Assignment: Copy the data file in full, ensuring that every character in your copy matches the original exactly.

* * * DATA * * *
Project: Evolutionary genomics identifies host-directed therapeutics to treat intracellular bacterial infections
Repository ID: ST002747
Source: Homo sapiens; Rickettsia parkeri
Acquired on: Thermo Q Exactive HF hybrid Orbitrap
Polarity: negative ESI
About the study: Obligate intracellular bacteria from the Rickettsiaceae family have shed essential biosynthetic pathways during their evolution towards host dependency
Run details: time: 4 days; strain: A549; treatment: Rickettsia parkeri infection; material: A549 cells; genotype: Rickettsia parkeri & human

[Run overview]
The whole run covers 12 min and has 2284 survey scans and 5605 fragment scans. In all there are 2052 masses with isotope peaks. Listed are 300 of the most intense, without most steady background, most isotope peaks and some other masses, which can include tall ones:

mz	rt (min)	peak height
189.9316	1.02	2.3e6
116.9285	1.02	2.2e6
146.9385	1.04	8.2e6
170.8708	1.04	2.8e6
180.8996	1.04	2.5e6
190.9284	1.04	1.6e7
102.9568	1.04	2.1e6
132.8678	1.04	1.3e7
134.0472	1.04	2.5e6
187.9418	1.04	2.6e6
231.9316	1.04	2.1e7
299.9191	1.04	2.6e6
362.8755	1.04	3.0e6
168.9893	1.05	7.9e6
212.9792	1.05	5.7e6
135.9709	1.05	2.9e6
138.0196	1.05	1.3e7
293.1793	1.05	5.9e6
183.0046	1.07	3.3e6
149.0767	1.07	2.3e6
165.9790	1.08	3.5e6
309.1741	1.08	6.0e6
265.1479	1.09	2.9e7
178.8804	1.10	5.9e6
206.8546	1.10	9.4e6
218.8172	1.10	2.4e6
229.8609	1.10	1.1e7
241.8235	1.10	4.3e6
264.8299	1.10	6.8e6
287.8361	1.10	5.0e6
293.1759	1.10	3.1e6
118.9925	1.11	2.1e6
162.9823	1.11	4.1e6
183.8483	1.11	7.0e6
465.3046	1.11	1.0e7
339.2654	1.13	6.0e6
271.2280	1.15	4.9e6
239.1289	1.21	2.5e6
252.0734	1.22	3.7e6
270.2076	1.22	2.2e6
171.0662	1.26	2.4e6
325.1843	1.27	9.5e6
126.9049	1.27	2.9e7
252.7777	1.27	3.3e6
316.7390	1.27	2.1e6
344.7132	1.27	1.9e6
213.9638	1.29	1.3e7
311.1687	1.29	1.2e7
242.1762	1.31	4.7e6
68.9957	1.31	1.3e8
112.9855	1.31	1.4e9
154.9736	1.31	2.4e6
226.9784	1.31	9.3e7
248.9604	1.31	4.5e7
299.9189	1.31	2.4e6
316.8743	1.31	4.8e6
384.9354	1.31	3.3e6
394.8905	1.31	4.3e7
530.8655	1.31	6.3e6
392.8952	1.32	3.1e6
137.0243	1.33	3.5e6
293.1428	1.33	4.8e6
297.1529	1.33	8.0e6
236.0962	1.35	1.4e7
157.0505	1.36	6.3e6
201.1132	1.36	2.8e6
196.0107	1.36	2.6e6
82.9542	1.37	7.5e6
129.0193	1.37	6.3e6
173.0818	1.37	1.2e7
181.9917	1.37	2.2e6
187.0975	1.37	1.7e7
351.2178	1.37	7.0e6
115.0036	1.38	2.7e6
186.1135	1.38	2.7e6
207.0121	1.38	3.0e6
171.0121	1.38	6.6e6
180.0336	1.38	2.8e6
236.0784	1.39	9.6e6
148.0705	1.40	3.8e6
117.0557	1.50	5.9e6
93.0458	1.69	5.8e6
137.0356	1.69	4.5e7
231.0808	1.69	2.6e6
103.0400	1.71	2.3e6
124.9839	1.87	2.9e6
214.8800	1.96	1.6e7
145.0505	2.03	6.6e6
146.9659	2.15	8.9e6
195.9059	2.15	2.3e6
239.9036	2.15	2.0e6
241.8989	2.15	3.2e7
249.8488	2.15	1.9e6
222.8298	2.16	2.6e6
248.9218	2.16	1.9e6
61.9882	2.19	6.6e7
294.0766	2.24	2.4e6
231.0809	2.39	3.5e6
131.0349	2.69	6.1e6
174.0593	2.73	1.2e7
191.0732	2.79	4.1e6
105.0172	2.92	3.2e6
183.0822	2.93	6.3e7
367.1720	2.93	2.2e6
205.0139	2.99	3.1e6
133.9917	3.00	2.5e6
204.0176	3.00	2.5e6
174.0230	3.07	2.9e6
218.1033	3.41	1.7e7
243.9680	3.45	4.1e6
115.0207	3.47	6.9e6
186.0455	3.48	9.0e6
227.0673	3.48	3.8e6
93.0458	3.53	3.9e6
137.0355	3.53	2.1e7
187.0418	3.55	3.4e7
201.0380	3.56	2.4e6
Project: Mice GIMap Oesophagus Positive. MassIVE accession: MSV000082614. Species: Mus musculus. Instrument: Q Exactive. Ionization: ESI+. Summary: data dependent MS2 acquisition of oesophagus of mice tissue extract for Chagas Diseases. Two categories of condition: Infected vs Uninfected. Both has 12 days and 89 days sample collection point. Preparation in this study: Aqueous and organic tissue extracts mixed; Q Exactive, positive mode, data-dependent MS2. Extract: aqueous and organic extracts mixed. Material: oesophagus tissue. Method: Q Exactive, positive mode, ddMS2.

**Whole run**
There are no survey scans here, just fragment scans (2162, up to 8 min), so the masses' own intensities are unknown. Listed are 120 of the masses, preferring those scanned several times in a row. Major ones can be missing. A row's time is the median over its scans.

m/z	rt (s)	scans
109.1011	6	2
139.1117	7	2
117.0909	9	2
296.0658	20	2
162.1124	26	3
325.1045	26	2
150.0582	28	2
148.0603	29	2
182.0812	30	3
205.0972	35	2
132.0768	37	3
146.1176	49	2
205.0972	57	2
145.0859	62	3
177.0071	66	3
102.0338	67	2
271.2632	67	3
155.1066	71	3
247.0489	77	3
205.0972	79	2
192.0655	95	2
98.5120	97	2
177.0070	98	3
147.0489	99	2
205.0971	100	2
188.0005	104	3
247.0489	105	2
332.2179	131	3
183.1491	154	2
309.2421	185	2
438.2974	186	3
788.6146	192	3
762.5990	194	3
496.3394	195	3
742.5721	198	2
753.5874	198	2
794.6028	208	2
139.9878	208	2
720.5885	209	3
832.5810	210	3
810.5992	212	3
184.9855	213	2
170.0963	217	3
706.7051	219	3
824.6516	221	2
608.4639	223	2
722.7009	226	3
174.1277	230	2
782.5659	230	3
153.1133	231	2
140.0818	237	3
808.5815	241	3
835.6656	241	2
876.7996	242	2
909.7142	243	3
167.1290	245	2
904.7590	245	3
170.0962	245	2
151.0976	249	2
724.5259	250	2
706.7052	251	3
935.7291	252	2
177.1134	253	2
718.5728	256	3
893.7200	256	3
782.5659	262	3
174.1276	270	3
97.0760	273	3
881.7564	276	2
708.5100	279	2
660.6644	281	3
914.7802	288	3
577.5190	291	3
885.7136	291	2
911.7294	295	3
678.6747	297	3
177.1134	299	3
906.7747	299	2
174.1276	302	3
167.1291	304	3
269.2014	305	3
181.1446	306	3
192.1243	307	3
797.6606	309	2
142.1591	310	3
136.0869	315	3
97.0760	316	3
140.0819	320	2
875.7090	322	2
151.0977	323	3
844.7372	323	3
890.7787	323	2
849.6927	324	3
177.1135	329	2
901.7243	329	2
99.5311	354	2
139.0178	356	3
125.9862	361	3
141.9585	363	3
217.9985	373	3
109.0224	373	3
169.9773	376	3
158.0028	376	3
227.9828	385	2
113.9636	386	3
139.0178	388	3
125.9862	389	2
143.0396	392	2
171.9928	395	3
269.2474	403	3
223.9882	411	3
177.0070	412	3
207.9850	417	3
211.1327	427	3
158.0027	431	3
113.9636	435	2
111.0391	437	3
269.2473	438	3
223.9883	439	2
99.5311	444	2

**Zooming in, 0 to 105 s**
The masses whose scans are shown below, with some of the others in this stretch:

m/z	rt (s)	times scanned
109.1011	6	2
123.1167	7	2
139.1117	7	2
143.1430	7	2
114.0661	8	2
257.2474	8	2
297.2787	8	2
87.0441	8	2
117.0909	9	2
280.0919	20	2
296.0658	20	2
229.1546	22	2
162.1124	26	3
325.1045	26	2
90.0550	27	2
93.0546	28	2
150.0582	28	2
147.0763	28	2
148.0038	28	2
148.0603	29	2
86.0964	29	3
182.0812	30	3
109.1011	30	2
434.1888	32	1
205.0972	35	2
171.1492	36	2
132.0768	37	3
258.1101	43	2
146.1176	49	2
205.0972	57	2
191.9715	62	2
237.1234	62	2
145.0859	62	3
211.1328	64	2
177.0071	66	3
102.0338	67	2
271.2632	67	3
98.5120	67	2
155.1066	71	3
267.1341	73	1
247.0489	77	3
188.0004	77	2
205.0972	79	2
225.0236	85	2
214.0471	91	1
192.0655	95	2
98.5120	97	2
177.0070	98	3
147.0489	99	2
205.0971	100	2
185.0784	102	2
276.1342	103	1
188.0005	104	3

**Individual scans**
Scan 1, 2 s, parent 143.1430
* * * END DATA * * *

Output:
Project: Evolutionary genomics identifies host-directed therapeutics to treat intracellular bacterial infections
Repository ID: ST002747
Source: Homo sapiens; Rickettsia parkeri
Acquired on: Thermo Q Exactive HF hybrid Orbitrap
Polarity: negative ESI
About the study: Obligate intracellular bacteria from the Rickettsiaceae family have shed essential biosynthetic pathways during their evolution towards host dependency
Run details: time: 4 days; strain: A549; treatment: Rickettsia parkeri infection; material: A549 cells; genotype: Rickettsia parkeri & human

[Run overview]
The whole run covers 12 min and has 2284 survey scans and 5605 fragment scans. In all there are 2052 masses with isotope peaks. Listed are 300 of the most intense, without most steady background, most isotope peaks and some other masses, which can include tall ones:

mz	rt (min)	peak height
189.9316	1.02	2.3e6
116.9285	1.02	2.2e6
146.9385	1.04	8.2e6
170.8708	1.04	2.8e6
180.8996	1.04	2.5e6
190.9284	1.04	1.6e7
102.9568	1.04	2.1e6
132.8678	1.04	1.3e7
134.0472	1.04	2.5e6
187.9418	1.04	2.6e6
231.9316	1.04	2.1e7
299.9191	1.04	2.6e6
362.8755	1.04	3.0e6
168.9893	1.05	7.9e6
212.9792	1.05	5.7e6
135.9709	1.05	2.9e6
138.0196	1.05	1.3e7
293.1793	1.05	5.9e6
183.0046	1.07	3.3e6
149.0767	1.07	2.3e6
165.9790	1.08	3.5e6
309.1741	1.08	6.0e6
265.1479	1.09	2.9e7
178.8804	1.10	5.9e6
206.8546	1.10	9.4e6
218.8172	1.10	2.4e6
229.8609	1.10	1.1e7
241.8235	1.10	4.3e6
264.8299	1.10	6.8e6
287.8361	1.10	5.0e6
293.1759	1.10	3.1e6
118.9925	1.11	2.1e6
162.9823	1.11	4.1e6
183.8483	1.11	7.0e6
465.3046	1.11	1.0e7
339.2654	1.13	6.0e6
271.2280	1.15	4.9e6
239.1289	1.21	2.5e6
252.0734	1.22	3.7e6
270.2076	1.22	2.2e6
171.0662	1.26	2.4e6
325.1843	1.27	9.5e6
126.9049	1.27	2.9e7
252.7777	1.27	3.3e6
316.7390	1.27	2.1e6
344.7132	1.27	1.9e6
213.9638	1.29	1.3e7
311.1687	1.29	1.2e7
242.1762	1.31	4.7e6
68.9957	1.31	1.3e8
112.9855	1.31	1.4e9
154.9736	1.31	2.4e6
226.9784	1.31	9.3e7
248.9604	1.31	4.5e7
299.9189	1.31	2.4e6
316.8743	1.31	4.8e6
384.9354	1.31	3.3e6
394.8905	1.31	4.3e7
530.8655	1.31	6.3e6
392.8952	1.32	3.1e6
137.0243	1.33	3.5e6
293.1428	1.33	4.8e6
297.1529	1.33	8.0e6
236.0962	1.35	1.4e7
157.0505	1.36	6.3e6
201.1132	1.36	2.8e6
196.0107	1.36	2.6e6
82.9542	1.37	7.5e6
129.0193	1.37	6.3e6
173.0818	1.37	1.2e7
181.9917	1.37	2.2e6
187.0975	1.37	1.7e7
351.2178	1.37	7.0e6
115.0036	1.38	2.7e6
186.1135	1.38	2.7e6
207.0121	1.38	3.0e6
171.0121	1.38	6.6e6
180.0336	1.38	2.8e6
236.0784	1.39	9.6e6
148.0705	1.40	3.8e6
117.0557	1.50	5.9e6
93.0458	1.69	5.8e6
137.0356	1.69	4.5e7
231.0808	1.69	2.6e6
103.0400	1.71	2.3e6
124.9839	1.87	2.9e6
214.8800	1.96	1.6e7
145.0505	2.03	6.6e6
146.9659	2.15	8.9e6
195.9059	2.15	2.3e6
239.9036	2.15	2.0e6
241.8989	2.15	3.2e7
249.8488	2.15	1.9e6
222.8298	2.16	2.6e6
248.9218	2.16	1.9e6
61.9882	2.19	6.6e7
294.0766	2.24	2.4e6
231.0809	2.39	3.5e6
131.0349	2.69	6.1e6
174.0593	2.73	1.2e7
191.0732	2.79	4.1e6
105.0172	2.92	3.2e6
183.0822	2.93	6.3e7
367.1720	2.93	2.2e6
205.0139	2.99	3.1e6
133.9917	3.00	2.5e6
204.0176	3.00	2.5e6
174.0230	3.07	2.9e6
218.1033	3.41	1.7e7
243.9680	3.45	4.1e6
115.0207	3.47	6.9e6
186.0455	3.48	9.0e6
227.0673	3.48	3.8e6
93.0458	3.53	3.9e6
137.0355	3.53	2.1e7
187.0418	3.55	3.4e7
201.0380	3.56	2.4e6
Project: Mice GIMap Oesophagus Positive. MassIVE accession: MSV000082614. Species: Mus musculus. Instrument: Q Exactive. Ionization: ESI+. Summary: data dependent MS2 acquisition of oesophagus of mice tissue extract for Chagas Diseases. Two categories of condition: Infected vs Uninfected. Both has 12 days and 89 days sample collection point. Preparation in this study: Aqueous and organic tissue extracts mixed; Q Exactive, positive mode, data-dependent MS2. Extract: aqueous and organic extracts mixed. Material: oesophagus tissue. Method: Q Exactive, positive mode, ddMS2.

**Whole run**
There are no survey scans here, just fragment scans (2162, up to 8 min), so the masses' own intensities are unknown. Listed are 120 of the masses, preferring those scanned several times in a row. Major ones can be missing. A row's time is the median over its scans.

m/z	rt (s)	scans
109.1011	6	2
139.1117	7	2
117.0909	9	2
296.0658	20	2
162.1124	26	3
325.1045	26	2
150.0582	28	2
148.0603	29	2
182.0812	30	3
205.0972	35	2
132.0768	37	3
146.1176	49	2
205.0972	57	2
145.0859	62	3
177.0071	66	3
102.0338	67	2
271.2632	67	3
155.1066	71	3
247.0489	77	3
205.0972	79	2
192.0655	95	2
98.5120	97	2
177.0070	98	3
147.0489	99	2
205.0971	100	2
188.0005	104	3
247.0489	105	2
332.2179	131	3
183.1491	154	2
309.2421	185	2
438.2974	186	3
788.6146	192	3
762.5990	194	3
496.3394	195	3
742.5721	198	2
753.5874	198	2
794.6028	208	2
139.9878	208	2
720.5885	209	3
832.5810	210	3
810.5992	212	3
184.9855	213	2
170.0963	217	3
706.7051	219	3
824.6516	221	2
608.4639	223	2
722.7009	226	3
174.1277	230	2
782.5659	230	3
153.1133	231	2
140.0818	237	3
808.5815	241	3
835.6656	241	2
876.7996	242	2
909.7142	243	3
167.1290	245	2
904.7590	245	3
170.0962	245	2
151.0976	249	2
724.5259	250	2
706.7052	251	3
935.7291	252	2
177.1134	253	2
718.5728	256	3
893.7200	256	3
782.5659	262	3
174.1276	270	3
97.0760	273	3
881.7564	276	2
708.5100	279	2
660.6644	281	3
914.7802	288	3
577.5190	291	3
885.7136	291	2
911.7294	295	3
678.6747	297	3
177.1134	299	3
906.7747	299	2
174.1276	302	3
167.1291	304	3
269.2014	305	3
181.1446	306	3
192.1243	307	3
797.6606	309	2
142.1591	310	3
136.0869	315	3
97.0760	316	3
140.0819	320	2
875.7090	322	2
151.0977	323	3
844.7372	323	3
890.7787	323	2
849.6927	324	3
177.1135	329	2
901.7243	329	2
99.5311	354	2
139.0178	356	3
125.9862	361	3
141.9585	363	3
217.9985	373	3
109.0224	373	3
169.9773	376	3
158.0028	376	3
227.9828	385	2
113.9636	386	3
139.0178	388	3
125.9862	389	2
143.0396	392	2
171.9928	395	3
269.2474	403	3
223.9882	411	3
177.0070	412	3
207.9850	417	3
211.1327	427	3
158.0027	431	3
113.9636	435	2
111.0391	437	3
269.2473	438	3
223.9883	439	2
99.5311	444	2

**Zooming in, 0 to 105 s**
The masses whose scans are shown below, with some of the others in this stretch:

m/z	rt (s)	times scanned
109.1011	6	2
123.1167	7	2
139.1117	7	2
143.1430	7	2
114.0661	8	2
257.2474	8	2
297.2787	8	2
87.0441	8	2
117.0909	9	2
280.0919	20	2
296.0658	20	2
229.1546	22	2
162.1124	26	3
325.1045	26	2
90.0550	27	2
93.0546	28	2
150.0582	28	2
147.0763	28	2
148.0038	28	2
148.0603	29	2
86.0964	29	3
182.0812	30	3
109.1011	30	2
434.1888	32	1
205.0972	35	2
171.1492	36	2
132.0768	37	3
258.1101	43	2
146.1176	49	2
205.0972	57	2
191.9715	62	2
237.1234	62	2
145.0859	62	3
211.1328	64	2
177.0071	66	3
102.0338	67	2
271.2632	67	3
98.5120	67	2
155.1066	71	3
267.1341	73	1
247.0489	77	3
188.0004	77	2
205.0972	79	2
225.0236	85	2
214.0471	91	1
192.0655	95	2
98.5120	97	2
177.0070	98	3
147.0489	99	2
205.0971	100	2
185.0784	102	2
276.1342	103	1
188.0005	104	3

**Individual scans**
Scan 1, 2 s, parent 143.1430